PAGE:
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Fossil feeds river myth

Jaipur, Dec. 15: Fossils of an elephant have been discovered in the most unlikely of places — the Thar desert — lending credence to the theory that the mythical Saraswati once flowed through the now arid region.

Miners digging for gypsum in Bhadwasi, a village in Rajasthan’s Nagaur district, about 350 km from here, stumbled upon the remains last month. The fossils were found embedded in a layer of gypsum at a depth of 10 feet from the surface.

Prof. B.S. Paliwal, head of the geology department of Jainarain Vyas University, Jodhpur, could not believe his ears when he came to know of the discovery on November 30. He rushed to the site.

“I saw with my own eyes. It was unbelievable, but I couldn’t disbelieve it too,” Paliwal, who is also dean of science at the university, said when contacted over phone.

Paliwal got down to work immediately. He collected a 61-cm-long part of a femur bone with “conspicuous condyles” (the rounded end of a bone), about 20 cm in diameter, a vertebral bone — probably a lumbar with small spine and a large body — and a metatarsus suggesting a size big enough for more than two toes. The fossils belong to an elephant or its ancestor Stegolophodon, which lived in the Holocene or Pleistocene period, Paliwal said.

Although gypsum denotes arid climate, the fossils, he claimed, showed that thousands of years ago, favourable conditions must have existed in the region for an animal like elephant, which needs forests and sweet water lakes to survive.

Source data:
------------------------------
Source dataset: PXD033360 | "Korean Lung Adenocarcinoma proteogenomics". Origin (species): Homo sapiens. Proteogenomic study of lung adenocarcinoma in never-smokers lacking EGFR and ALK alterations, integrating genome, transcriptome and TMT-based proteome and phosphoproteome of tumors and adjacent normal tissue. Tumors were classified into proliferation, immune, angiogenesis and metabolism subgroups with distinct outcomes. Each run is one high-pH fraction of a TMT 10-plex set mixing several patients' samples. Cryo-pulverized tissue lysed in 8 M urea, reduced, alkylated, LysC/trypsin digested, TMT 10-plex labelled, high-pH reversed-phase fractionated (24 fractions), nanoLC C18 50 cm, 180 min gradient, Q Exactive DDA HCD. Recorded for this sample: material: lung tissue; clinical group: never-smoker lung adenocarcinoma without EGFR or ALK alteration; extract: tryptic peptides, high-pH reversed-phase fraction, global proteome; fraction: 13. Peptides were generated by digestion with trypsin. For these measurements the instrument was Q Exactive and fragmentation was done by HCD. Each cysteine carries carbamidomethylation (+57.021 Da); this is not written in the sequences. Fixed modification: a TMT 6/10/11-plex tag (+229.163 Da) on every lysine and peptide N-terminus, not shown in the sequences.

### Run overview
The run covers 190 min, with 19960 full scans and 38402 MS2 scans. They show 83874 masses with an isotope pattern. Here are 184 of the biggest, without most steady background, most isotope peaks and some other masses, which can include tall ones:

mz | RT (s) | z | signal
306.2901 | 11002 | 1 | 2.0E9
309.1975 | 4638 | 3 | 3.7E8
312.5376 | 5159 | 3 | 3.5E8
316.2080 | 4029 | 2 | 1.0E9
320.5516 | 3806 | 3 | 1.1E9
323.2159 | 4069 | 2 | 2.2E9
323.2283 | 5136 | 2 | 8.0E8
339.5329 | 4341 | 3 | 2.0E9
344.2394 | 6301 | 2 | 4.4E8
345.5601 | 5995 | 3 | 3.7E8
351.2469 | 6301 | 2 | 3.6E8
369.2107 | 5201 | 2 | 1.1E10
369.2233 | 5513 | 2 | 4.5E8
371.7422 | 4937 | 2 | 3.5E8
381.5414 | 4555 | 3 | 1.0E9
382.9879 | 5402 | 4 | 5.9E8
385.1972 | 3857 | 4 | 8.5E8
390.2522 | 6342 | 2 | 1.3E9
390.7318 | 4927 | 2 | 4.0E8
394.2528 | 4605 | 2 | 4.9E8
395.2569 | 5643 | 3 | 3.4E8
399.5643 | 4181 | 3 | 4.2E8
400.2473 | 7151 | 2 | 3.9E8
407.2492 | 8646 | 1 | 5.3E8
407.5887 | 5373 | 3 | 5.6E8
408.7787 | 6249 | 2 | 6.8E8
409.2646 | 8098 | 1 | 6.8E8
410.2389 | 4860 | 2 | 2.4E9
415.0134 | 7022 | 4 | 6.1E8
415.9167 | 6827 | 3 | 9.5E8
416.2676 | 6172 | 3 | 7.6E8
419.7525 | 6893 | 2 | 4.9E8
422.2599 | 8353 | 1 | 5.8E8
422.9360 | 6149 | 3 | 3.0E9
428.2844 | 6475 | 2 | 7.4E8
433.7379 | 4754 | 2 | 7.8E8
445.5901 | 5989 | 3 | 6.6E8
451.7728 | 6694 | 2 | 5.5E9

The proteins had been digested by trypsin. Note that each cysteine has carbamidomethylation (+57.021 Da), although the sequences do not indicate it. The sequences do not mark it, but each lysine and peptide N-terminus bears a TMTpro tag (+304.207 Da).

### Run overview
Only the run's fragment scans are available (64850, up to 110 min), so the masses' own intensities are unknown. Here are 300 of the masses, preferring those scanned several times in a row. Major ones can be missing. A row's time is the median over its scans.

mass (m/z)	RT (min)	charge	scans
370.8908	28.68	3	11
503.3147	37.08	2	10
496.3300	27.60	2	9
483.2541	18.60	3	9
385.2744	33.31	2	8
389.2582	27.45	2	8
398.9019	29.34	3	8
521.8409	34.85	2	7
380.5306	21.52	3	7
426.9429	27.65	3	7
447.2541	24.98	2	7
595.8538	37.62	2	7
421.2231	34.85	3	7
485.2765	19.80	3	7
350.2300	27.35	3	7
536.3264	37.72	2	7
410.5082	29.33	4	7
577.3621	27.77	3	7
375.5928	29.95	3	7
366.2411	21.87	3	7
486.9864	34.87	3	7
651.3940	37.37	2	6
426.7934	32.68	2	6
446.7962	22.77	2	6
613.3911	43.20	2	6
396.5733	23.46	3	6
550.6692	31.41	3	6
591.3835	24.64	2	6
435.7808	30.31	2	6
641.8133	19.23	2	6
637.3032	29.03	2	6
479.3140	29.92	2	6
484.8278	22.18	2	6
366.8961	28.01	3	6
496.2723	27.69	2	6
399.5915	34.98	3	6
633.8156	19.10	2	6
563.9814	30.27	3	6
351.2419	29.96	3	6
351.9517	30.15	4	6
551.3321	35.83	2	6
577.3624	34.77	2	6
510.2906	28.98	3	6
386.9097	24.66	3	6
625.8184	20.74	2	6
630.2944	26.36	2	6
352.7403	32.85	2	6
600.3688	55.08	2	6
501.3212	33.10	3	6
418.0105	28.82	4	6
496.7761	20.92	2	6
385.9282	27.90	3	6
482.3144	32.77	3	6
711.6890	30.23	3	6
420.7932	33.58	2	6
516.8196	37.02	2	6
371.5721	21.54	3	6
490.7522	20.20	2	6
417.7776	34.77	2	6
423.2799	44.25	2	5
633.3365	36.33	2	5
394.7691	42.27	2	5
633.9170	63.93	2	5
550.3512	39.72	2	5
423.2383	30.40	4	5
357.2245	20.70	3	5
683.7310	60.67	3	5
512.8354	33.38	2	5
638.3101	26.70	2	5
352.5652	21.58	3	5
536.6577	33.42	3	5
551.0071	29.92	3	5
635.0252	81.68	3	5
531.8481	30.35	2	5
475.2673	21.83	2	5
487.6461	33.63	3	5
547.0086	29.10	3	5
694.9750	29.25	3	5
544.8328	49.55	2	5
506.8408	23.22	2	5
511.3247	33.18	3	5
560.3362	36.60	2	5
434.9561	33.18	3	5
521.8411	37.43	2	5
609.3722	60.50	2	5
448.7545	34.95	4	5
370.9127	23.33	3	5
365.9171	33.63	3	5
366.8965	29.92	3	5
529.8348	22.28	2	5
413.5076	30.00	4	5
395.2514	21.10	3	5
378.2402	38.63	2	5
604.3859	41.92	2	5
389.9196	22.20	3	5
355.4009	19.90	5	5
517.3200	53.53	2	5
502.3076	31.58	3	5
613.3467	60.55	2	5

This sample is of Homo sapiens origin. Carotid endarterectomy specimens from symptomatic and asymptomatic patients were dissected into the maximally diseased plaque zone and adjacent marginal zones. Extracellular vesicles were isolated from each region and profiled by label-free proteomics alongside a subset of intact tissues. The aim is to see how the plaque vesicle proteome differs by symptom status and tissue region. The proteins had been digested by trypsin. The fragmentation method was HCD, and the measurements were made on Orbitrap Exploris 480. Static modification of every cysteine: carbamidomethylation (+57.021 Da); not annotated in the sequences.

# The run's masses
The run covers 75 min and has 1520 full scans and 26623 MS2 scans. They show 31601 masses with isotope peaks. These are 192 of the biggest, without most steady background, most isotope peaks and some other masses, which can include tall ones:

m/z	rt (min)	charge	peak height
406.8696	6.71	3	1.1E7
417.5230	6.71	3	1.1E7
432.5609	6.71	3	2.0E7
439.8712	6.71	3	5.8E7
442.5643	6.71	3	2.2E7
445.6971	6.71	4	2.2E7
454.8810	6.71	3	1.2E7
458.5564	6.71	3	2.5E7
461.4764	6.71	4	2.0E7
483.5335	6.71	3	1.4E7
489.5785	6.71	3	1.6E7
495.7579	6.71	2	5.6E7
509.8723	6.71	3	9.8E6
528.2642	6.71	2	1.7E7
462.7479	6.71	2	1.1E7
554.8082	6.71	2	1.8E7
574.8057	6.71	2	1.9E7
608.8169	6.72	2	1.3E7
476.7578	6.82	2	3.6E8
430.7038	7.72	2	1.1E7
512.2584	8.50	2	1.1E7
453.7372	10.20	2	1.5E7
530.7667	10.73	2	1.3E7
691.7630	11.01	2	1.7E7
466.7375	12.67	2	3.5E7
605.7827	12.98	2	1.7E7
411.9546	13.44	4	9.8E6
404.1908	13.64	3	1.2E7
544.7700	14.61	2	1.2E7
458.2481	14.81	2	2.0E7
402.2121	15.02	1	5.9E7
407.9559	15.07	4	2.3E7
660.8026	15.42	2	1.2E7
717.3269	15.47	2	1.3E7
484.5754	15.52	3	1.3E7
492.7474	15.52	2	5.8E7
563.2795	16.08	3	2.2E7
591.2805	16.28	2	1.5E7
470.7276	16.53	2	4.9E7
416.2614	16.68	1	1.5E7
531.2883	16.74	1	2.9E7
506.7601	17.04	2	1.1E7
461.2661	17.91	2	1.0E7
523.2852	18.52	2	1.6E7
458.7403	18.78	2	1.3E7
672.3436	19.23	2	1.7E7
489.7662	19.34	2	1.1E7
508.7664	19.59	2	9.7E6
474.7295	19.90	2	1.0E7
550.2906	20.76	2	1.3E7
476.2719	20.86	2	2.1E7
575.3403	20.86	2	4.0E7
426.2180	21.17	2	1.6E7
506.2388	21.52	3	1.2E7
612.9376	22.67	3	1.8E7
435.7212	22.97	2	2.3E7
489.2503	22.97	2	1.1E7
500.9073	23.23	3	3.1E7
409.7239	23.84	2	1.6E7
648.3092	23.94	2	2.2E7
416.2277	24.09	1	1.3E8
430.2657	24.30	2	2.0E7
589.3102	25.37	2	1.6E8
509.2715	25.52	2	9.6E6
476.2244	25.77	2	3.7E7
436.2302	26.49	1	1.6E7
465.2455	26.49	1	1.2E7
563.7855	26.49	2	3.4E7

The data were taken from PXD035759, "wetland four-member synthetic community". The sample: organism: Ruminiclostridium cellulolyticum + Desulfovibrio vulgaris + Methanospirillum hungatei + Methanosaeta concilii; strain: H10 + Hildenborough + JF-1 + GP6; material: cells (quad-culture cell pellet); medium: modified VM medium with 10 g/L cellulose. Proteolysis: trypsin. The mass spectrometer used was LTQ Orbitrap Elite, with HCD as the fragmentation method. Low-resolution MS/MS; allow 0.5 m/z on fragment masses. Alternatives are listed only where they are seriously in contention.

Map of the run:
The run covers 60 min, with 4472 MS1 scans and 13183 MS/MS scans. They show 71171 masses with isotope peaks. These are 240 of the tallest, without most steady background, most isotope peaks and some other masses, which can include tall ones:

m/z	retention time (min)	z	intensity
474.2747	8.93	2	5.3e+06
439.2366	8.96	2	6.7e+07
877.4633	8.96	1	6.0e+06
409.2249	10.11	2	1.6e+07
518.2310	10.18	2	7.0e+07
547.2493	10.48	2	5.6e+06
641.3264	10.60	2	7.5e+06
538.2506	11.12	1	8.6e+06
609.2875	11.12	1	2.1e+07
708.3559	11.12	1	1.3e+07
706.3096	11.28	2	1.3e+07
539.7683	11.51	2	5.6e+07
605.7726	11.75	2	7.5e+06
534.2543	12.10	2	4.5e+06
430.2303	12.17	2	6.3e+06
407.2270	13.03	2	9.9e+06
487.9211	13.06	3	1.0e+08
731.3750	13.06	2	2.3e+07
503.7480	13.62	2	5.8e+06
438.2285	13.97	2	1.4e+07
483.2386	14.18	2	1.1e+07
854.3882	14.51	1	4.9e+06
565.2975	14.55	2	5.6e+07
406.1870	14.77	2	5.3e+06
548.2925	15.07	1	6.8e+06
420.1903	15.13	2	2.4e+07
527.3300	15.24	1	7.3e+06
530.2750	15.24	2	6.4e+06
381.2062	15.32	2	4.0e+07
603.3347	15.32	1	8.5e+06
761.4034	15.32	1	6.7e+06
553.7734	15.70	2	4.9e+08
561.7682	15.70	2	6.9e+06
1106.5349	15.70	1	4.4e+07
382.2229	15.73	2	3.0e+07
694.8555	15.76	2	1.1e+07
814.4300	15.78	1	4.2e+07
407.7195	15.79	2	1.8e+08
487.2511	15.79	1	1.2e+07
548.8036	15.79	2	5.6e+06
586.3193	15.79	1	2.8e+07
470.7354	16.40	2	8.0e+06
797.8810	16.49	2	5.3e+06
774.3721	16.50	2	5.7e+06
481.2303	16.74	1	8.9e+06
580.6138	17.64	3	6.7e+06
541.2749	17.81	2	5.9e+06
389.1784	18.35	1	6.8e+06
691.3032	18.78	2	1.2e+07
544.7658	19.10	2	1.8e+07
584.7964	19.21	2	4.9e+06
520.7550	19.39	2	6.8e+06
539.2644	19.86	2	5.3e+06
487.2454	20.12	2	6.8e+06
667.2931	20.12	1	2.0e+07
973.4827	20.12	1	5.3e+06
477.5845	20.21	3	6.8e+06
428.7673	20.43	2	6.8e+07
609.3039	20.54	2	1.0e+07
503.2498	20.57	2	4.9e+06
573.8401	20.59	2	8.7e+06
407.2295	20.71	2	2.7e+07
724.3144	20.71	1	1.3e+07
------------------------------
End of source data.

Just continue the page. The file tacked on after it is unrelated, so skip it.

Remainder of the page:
This, he asserted, strengthens the theory that the mythical Saraswati once flowed through what is now the Thar desert and a Vedic civilisation flourished along the river’s banks.

According to the professor, neo-tectonic disturbances altered the geography of the land and turned it into a desert, while abrupt changes in climatic conditions caused reversal of drainage, blocking of river systems and formation of saline lakes.

Droughts for centuries resulted in migration of animals and their large-scale deaths. The fossils indicate that the pachyderm must have gone in search of water to a drying-up lake and died there.

The gypsum in Nagaur is of two categories — one that belongs to the Marwar super group of neo-Proterozoic to the Cambrian age and another to the Quaternary age. The fossils were found in the latter category. Paliwal has sent parts of the fossils to the Bhabha Atomic Research Centre for carbon dating.

The discovery will throw light on the geological history and climatic condition of the region during the Holocene times, said M.L. Jhanwar, former director of the Geological Survey of India.

It calls for a new approach to the study of unravelling the stratigraphy of the area, he added, but stressed on caution till the identity of the fossils and their age are scientifically proved.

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